In just five days in July 1995, more than 8,372 men and boys – all Bosniak Muslims – were murdered in Srebrenica and buried in mass graves by Bosnian Serb soldiers. Tens of thousands of men, women and children in Bosnia and Herzegovina also suffered beatings, torture, sexual violence and starvation in the years leading up to the genocide.
Opened in October 2000, The Srebrenica Memorial Center is a place of remembrance and education, and is co-located with the Potočari cemetery where identified victims of the genocide are buried.
The Memorandum of Understanding, signed by Staffordshire University Professor Caroline Sturdy Colls and Ševket Hafizović, Chair of the Steering Board of the Srebrenica Memorial Center commits to “education, scientific research, cultural exchange, culture of remembrance and memorialization.” The signing ceremony was also attended by representatives of women’s organisations who lost husbands and sons during the genocide.
Professor Sturdy Colls, Director of the Centre of Archaeology, said: “The crimes committed in Bosnia and Herzegovina continue to affect so many people and so many of those killed remain missing persons. Genocide took place right in front of the eyes of the international community in Srebrenica and we must continue to ask ourselves how this was allowed to happen and what can we do to prevent such crimes from happening in the future.
“At the Centre of Archaeology, we look forward to building on our collaborative work with the Srebrenica Memorial Center; we must continue to tell the stories of the victims, fight for justice, find the the evidence connected to these terrible crimes and educate people around the world about where discrimination can lead."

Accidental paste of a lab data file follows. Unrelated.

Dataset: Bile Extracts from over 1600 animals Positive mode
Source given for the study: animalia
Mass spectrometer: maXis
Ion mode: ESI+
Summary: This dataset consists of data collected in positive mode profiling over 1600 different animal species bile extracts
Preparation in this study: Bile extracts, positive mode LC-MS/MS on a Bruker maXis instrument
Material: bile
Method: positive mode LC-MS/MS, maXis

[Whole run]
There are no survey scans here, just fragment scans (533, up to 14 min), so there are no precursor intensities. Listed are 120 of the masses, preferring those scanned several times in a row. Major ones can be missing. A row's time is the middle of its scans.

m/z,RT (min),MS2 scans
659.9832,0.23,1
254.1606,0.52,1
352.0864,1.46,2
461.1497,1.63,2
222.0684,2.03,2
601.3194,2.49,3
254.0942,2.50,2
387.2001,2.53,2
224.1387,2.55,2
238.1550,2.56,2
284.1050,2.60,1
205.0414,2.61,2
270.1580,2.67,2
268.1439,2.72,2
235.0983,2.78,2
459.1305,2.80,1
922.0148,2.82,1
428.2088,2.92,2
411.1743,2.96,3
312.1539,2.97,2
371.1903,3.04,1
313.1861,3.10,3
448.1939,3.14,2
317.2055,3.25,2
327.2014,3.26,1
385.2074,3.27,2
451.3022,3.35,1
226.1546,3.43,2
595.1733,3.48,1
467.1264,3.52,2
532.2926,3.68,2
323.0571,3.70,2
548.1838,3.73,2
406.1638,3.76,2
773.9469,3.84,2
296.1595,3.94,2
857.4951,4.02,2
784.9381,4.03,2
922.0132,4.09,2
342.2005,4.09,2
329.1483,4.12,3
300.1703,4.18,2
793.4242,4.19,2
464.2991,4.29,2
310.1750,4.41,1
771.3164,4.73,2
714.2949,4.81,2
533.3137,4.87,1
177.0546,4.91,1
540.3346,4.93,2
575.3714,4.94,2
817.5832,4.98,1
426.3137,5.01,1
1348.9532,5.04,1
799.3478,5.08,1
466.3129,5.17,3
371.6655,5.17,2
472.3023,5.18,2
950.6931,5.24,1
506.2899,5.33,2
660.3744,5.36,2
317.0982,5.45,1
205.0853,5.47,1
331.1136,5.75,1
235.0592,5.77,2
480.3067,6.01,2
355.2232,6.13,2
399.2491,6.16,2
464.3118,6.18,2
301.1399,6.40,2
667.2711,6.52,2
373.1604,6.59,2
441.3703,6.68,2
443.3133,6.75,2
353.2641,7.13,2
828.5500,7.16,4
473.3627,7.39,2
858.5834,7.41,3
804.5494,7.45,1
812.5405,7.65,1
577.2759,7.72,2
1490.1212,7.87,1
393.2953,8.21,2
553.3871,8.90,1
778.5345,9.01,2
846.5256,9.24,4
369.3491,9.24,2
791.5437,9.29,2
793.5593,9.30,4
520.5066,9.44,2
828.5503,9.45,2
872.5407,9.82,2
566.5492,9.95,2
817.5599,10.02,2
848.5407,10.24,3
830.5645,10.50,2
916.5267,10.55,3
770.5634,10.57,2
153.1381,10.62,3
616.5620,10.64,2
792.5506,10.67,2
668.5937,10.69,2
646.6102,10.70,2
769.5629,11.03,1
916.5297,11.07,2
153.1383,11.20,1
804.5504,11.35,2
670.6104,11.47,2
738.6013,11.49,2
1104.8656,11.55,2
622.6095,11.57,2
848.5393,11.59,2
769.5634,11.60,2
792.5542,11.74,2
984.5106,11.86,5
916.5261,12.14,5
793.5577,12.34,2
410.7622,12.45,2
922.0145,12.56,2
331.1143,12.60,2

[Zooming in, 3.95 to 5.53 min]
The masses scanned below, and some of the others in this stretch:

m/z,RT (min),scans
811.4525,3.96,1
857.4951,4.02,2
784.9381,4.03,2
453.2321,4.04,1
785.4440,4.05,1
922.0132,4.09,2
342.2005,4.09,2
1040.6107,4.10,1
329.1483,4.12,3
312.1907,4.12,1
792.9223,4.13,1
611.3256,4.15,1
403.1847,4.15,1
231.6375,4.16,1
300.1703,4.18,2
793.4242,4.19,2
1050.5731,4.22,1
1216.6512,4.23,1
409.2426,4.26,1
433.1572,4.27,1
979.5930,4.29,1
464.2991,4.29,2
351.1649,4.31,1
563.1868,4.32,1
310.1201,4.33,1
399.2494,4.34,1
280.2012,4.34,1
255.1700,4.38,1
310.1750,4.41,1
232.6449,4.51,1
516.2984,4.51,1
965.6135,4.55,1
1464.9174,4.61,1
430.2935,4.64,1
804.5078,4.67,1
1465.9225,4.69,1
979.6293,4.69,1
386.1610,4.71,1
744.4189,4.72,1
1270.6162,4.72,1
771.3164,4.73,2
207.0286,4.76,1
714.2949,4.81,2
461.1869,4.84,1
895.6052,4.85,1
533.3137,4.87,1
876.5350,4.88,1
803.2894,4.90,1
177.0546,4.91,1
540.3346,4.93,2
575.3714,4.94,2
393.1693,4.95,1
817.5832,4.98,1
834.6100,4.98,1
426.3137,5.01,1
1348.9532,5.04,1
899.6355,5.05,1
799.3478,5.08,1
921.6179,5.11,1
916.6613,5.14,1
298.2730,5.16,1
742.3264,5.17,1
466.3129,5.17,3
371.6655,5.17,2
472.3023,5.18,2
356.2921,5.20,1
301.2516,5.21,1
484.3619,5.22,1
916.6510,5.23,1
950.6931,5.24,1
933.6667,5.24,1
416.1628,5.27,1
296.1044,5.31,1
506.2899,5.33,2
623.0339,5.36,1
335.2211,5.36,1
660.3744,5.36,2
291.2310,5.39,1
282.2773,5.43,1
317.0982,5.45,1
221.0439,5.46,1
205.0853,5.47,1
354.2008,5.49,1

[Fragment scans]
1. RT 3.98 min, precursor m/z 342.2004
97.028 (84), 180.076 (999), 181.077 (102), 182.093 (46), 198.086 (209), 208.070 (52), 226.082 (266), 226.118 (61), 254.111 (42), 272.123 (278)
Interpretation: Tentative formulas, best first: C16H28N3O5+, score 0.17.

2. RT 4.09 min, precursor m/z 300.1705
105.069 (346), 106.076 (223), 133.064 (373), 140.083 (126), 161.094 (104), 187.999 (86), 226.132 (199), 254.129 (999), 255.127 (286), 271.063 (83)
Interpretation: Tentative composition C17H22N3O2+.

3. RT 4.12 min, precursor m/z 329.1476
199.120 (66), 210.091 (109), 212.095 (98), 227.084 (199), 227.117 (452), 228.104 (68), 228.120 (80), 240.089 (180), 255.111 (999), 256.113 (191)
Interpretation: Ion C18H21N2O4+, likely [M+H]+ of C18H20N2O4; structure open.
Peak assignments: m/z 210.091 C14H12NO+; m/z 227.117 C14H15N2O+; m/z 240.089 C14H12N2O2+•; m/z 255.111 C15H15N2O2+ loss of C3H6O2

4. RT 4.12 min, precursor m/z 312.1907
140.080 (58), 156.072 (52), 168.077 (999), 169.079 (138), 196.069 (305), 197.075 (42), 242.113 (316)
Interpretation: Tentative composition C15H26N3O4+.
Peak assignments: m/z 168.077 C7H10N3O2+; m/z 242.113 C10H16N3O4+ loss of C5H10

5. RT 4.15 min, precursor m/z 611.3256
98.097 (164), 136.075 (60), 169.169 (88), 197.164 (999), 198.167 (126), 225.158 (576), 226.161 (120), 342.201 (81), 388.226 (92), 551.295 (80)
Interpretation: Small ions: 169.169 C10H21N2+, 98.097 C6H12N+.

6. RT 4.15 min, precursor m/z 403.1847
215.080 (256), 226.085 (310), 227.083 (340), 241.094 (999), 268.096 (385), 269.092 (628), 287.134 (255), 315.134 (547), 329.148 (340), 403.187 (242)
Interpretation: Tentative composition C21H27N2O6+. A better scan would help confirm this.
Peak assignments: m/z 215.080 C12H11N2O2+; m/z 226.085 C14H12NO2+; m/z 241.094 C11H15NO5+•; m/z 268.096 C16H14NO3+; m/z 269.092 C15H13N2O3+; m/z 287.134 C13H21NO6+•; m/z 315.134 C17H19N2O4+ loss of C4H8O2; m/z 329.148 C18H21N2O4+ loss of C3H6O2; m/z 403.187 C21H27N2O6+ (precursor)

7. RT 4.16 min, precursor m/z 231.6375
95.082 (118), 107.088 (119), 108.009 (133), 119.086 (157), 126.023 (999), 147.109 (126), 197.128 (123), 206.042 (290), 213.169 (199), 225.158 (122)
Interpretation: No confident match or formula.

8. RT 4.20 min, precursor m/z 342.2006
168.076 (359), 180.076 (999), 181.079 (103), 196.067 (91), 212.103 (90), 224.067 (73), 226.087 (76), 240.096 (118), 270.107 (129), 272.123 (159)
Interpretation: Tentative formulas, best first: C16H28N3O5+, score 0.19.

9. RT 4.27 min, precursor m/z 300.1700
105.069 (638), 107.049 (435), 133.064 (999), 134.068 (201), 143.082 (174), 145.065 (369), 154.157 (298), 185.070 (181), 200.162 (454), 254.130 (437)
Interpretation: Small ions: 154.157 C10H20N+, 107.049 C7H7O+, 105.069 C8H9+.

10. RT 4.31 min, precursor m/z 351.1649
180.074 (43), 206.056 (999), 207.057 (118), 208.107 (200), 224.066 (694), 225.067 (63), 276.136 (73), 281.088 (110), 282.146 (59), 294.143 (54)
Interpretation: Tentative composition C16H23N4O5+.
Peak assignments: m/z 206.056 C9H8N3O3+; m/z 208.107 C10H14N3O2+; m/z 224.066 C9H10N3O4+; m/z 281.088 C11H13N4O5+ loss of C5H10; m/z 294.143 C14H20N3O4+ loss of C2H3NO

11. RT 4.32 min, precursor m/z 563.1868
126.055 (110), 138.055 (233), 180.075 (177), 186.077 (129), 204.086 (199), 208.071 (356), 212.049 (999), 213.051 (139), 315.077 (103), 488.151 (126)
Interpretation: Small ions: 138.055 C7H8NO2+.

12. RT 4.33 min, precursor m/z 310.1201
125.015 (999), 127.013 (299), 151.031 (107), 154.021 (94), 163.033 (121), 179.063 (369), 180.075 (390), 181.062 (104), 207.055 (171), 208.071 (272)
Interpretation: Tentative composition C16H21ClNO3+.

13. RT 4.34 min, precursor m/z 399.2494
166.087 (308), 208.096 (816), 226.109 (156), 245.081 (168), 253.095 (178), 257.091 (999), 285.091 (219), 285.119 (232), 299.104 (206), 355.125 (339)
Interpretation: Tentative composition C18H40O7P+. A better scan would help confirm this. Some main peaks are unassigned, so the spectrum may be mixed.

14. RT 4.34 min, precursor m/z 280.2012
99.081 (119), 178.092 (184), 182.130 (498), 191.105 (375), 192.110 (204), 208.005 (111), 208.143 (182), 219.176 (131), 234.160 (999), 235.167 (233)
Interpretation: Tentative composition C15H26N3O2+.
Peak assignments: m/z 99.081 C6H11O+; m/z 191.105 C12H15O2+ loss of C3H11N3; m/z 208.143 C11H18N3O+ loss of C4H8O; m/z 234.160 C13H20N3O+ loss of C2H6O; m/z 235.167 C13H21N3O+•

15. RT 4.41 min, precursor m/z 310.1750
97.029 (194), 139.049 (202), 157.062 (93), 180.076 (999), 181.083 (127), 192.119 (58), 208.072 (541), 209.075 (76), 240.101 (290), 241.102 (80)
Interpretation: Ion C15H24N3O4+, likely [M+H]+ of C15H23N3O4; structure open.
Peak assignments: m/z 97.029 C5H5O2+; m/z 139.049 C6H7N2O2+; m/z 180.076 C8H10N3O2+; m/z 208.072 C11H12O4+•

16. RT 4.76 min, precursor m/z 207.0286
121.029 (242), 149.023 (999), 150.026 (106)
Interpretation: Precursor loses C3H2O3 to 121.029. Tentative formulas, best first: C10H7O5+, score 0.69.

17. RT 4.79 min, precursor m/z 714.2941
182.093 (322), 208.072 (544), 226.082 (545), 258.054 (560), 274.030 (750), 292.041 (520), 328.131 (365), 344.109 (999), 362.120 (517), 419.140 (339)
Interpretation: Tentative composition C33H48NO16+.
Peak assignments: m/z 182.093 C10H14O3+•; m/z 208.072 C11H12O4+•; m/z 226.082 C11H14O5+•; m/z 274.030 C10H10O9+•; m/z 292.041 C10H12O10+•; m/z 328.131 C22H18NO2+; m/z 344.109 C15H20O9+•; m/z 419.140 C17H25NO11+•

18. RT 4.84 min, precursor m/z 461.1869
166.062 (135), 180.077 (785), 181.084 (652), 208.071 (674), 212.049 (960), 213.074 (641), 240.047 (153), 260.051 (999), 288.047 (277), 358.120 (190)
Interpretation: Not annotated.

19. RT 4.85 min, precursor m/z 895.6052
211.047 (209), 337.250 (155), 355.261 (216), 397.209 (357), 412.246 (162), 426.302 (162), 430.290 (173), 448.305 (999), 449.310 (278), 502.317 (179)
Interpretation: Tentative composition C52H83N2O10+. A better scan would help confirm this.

The signing took place during a trip organised by Staffordshire University, New Vic Borderlines (the award-winning outreach initiative of the New Vic Theatre), and Remembering Srebrenica as part of a new collaborative project "My Thousand Year Old Challenge". The project seeks to initiate a step change in policymaking and secure long-term commitments to education about genocide and crimes against humanity committed in Bosnia and Herzegovina, particularly with regards the genocide in Srebrenica.
Part funded by an UKRI Impact Acceleration Award Grant for Policy Impact, it involves the adaptation of the play “My Thousand Year Old Land” written by Sue Moffatt and Staffordshire University graduate Aida Salkic Haughton MBE, workshops with policymakers and the development of toolkits that can be used by educators across the UK.
Aida, Communities and Partnership Engagement Manager at New Vic Borderlines, said: “During our trip, emotions evoked by beautiful sights, rich culture and welcoming people clashed with harrowing testimonies of war survivors and the loss of life we witnessed at Potočari Memorial Centre, but it also made us more determined to join our forces in the search for peace and justice.”
The trip to Bosnia and Herzegovina was also attended by students studying on the MSc Forensic Archaeology and Genocide Investigation degree who visited many sites connected to mass violence including former concentration camps at Keraterm and Trnopolje, the Podrinje Identification Project (PIP) forensic facility in Tuzla, the Potočari cemetery and the Srebrenica Memorial Center, as well as the Museum of Genocide and the Tunnel Museum in Sarajevo.
Postgraduate student Emma Delis said: "This trip to Bosnia and Herzegovina was incredibly transformative, offering unforgettable experiences for Staffordshire University students and instilling a message of unity against hatred. It was a wonderful opportunity to forge new relationships with inspiring people and offered a remarkable insight into Bosnian culture."